In the legend of Robin Hood, when Robin meets Friar Tuck, he gets Tuck to carry him across a stream. In the middle, for reasons that vary with the source of the story, Tuck drops Robin in the water, which provokes a swordfight that ends in a stalemate, after which Robin invites Tuck to join Robin's band of Merry Men.
That story, modified by artistic idealism and hope, is one of the inspirations for Armen Moradians's "100 Carry Project," in which he plans to carry 100 people — one by one, piggy-back style — along a two-mile route through downtown Portland.
His hope is that his project will be a nonviolent way to bring strangers together, by putting themselves through a physical and mental ordeal that will lead to an increased feeling of mutual understanding — without dropping anyone in water or any sort of swordfight.
Moradians, a dancer and performer who lives near Deering Oaks Park, has carried 12 people since late November — this past Sunday, I was the 12th. We met on Friday at a coffee shop, partly to talk over what we were going to do, and partly for him to size me up and determine whether he could, in fact, carry me. (I am, so far, the heaviest person he has carried; at 185 pounds, I outweigh Moradians himself by 40 pounds.)
His first point was that being carried is anything but a passive role: I would have to hang on to him with all my strength if we were to succeed. My task was to use my energy to keep us together, while most of his energy moved us from the George Cleeves memorial on the Eastern Prom to Monument Square and back. And, as he predicted, I was nearly as exhausted as he was at the end, though we were both also elated and relieved to have finished.
It is exactly the type of symbiotic relationship Moradians had in mind when he dreamed up the project — a voluntary undertaking to suffer in the search for some sort of greater learning. (What the people he has carried have learned is described, in part, in their post-carry entries on his blog. What he learns will be collected in a project-culminating performance when he's done.)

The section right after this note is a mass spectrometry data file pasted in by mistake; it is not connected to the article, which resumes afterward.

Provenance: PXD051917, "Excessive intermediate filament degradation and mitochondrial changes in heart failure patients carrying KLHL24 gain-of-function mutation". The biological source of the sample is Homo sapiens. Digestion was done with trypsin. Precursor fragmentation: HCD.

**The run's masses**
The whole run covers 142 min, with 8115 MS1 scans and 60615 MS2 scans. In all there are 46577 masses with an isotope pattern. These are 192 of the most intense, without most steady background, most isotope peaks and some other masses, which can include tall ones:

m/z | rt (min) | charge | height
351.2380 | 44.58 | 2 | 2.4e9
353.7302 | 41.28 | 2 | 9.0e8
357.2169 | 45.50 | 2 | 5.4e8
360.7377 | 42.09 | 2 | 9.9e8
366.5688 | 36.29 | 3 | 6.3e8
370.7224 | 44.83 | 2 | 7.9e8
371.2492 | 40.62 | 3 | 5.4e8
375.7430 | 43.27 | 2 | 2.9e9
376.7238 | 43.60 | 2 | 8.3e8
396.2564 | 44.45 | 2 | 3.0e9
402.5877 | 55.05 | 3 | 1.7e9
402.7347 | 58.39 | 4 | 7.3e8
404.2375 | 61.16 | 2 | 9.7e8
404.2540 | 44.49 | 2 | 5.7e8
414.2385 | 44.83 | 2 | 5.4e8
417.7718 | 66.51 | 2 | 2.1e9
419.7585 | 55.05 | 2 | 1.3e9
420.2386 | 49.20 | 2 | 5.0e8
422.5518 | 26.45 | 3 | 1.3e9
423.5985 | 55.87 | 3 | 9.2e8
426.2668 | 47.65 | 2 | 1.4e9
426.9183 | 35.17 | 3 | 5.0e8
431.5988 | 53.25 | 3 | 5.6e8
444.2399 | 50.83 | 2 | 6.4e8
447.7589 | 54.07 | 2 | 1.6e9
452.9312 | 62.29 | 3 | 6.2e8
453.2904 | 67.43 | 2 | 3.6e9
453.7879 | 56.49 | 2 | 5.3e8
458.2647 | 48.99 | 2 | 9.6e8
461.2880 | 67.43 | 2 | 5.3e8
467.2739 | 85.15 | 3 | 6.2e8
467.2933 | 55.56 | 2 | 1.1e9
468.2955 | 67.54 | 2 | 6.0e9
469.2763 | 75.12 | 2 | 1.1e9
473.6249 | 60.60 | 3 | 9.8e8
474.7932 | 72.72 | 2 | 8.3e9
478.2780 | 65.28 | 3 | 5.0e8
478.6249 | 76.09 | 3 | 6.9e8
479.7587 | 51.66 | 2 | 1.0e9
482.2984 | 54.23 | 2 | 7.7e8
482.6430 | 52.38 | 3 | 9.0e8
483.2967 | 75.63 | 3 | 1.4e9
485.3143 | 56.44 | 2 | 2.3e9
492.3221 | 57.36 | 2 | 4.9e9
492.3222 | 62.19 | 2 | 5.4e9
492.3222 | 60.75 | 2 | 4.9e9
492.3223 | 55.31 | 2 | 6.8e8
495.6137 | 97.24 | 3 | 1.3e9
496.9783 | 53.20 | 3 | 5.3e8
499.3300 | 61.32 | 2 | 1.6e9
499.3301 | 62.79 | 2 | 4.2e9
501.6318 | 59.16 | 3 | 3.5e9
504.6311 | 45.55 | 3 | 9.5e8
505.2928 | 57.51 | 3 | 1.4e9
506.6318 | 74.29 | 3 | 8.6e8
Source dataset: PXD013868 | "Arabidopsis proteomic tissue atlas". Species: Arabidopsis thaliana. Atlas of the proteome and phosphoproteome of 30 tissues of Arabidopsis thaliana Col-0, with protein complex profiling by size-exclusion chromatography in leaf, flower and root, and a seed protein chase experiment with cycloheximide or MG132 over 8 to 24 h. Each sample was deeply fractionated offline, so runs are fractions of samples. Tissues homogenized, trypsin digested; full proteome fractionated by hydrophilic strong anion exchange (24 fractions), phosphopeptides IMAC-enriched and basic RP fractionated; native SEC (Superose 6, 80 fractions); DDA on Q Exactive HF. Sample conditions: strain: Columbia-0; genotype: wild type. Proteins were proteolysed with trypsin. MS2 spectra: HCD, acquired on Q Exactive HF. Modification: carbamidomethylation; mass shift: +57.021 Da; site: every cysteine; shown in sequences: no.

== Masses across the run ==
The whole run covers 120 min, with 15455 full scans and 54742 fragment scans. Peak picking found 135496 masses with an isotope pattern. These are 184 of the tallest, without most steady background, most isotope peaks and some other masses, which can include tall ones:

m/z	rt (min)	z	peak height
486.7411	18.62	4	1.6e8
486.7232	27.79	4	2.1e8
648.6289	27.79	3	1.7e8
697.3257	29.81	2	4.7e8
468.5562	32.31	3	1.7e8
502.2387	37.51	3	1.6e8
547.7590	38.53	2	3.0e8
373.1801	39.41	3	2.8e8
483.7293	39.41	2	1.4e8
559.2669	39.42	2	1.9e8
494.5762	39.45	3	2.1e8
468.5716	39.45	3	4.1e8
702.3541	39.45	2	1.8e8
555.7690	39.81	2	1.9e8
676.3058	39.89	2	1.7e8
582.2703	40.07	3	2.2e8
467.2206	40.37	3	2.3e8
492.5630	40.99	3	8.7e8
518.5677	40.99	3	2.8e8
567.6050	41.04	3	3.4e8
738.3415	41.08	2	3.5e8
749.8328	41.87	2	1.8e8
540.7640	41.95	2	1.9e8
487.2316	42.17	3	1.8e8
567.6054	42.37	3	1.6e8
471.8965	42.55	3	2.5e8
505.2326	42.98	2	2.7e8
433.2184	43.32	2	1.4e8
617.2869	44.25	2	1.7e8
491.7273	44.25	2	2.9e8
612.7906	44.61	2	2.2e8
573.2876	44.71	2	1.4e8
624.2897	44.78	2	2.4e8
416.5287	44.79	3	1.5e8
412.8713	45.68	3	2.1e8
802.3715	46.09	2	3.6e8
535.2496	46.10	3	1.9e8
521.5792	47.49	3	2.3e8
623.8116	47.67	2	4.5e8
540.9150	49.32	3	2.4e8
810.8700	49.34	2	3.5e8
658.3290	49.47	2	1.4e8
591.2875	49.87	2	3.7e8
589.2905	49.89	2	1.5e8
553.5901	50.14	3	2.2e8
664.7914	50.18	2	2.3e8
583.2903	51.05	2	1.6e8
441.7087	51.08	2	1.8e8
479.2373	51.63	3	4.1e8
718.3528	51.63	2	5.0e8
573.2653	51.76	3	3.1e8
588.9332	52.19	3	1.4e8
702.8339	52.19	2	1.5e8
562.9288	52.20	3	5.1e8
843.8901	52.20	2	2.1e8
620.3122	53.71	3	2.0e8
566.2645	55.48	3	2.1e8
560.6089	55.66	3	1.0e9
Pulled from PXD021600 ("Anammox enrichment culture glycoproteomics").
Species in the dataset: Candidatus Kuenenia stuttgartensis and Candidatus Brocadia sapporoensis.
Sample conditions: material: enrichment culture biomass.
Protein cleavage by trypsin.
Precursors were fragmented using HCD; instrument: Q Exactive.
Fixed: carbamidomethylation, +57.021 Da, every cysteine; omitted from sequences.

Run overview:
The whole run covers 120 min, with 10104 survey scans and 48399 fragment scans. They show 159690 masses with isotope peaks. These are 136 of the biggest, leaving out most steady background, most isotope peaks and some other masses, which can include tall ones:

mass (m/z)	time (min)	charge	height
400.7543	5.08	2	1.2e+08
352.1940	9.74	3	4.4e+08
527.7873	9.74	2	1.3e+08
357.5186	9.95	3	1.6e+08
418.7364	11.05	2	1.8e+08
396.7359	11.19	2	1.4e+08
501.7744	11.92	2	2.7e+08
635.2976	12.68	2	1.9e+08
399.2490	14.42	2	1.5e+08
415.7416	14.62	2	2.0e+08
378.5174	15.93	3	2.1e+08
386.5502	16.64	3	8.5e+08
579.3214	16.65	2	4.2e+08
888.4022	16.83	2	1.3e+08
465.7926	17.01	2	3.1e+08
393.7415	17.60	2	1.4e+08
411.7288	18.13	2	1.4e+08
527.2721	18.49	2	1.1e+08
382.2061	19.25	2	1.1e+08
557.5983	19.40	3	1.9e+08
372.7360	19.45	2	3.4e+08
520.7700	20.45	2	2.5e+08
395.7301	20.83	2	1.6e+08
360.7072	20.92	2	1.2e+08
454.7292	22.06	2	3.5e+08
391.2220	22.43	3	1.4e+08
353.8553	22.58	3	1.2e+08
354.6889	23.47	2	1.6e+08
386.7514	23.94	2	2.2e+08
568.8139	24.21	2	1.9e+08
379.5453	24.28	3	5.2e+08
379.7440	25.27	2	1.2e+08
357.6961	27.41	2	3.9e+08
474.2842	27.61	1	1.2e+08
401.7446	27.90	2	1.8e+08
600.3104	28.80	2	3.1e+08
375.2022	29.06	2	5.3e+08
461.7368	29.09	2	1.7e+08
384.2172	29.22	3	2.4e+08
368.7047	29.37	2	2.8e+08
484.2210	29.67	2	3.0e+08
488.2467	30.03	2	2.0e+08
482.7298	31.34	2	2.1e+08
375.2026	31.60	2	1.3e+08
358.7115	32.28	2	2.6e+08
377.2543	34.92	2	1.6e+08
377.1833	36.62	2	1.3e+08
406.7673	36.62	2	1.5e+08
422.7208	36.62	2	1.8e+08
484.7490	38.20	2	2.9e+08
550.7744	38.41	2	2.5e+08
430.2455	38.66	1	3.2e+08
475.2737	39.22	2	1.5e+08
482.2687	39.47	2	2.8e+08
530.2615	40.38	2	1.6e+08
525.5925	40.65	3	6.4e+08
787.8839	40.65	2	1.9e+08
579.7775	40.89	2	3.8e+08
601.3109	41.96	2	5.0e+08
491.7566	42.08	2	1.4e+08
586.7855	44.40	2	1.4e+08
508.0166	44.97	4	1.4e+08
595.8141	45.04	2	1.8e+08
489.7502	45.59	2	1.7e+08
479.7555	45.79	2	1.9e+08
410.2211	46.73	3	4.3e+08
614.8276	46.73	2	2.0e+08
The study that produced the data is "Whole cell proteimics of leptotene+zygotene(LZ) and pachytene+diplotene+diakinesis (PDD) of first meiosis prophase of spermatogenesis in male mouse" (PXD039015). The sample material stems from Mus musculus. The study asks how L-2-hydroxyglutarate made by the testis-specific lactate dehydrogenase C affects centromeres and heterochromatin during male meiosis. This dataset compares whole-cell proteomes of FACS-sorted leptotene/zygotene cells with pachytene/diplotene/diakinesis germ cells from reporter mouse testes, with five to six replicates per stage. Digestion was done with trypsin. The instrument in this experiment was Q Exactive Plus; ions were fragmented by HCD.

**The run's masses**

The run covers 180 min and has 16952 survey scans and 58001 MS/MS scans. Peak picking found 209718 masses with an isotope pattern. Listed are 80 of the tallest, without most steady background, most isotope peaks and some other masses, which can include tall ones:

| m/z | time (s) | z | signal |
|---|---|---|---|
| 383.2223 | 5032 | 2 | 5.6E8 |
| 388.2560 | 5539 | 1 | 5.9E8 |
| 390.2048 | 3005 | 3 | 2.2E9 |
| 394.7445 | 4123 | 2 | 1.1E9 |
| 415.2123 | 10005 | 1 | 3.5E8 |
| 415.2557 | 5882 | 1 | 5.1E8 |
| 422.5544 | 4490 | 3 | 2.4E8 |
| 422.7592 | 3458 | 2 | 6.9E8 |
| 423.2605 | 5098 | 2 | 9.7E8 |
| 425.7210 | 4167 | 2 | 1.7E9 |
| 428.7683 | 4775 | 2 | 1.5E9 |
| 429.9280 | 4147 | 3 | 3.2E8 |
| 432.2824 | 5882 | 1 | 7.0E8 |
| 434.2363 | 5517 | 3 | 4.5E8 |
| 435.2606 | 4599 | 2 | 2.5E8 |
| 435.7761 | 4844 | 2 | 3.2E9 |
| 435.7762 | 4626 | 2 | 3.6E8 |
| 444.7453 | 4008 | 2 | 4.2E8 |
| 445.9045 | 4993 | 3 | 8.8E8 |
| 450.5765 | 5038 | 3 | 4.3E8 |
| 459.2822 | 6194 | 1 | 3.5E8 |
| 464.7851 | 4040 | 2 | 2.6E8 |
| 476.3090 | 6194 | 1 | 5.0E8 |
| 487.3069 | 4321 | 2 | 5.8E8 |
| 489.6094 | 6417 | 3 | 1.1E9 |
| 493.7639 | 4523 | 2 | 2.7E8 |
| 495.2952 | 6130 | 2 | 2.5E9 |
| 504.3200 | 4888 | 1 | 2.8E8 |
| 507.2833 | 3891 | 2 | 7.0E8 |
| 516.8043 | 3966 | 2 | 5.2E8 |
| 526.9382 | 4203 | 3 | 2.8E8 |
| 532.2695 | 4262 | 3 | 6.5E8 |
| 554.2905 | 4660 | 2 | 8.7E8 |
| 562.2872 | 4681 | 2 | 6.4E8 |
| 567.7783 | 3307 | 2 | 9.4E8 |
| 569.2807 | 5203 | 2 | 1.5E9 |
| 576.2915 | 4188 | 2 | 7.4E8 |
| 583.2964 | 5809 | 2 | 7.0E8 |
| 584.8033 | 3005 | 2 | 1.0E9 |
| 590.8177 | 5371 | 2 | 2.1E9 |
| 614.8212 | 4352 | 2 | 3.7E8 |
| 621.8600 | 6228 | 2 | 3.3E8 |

His second point, there at the coffee shop, was that he didn't know what would happen during the carry. In addition to never having hefted my weight before, the route itself bore unforeseen, and unpredictable, physical perils — weather, sidewalks, traffic, other pedestrians, that kind of thing.
But the third point was that most of the challenge was actually mental, and that it was in the psychological sphere where he was most unsure of what would transpire. Physical discomfort was a given, but how we dealt with that — in our own heads and talking to each other — would be what made the carry possible.
There was actually a lot of temptation to give up. Motorized transportation options, in particular, called to us. At the outset, a city bus drove past; later, another bus's driver waited at the stop for us to approach, and when Moradians didn't step into the bus, she shouted out a warning about back injuries. At the halfway point, in the middle of Monument Square, two gleaming white stretch limousines waited, though not for us. We persevered through the 80-minute trip — I figured that if he was crazy enough to keep carrying me, I was crazy enough to keep hanging on. And by the end, both exhausted and in pain, I cheered from his shoulder as he fast-walked toward the Cleeves obelisk marking our journey's end.
The guy has 88 more carries to go. Who's next?
On the Web
Armen Moradians's "100 Carry Project": armencarry.blogspot.com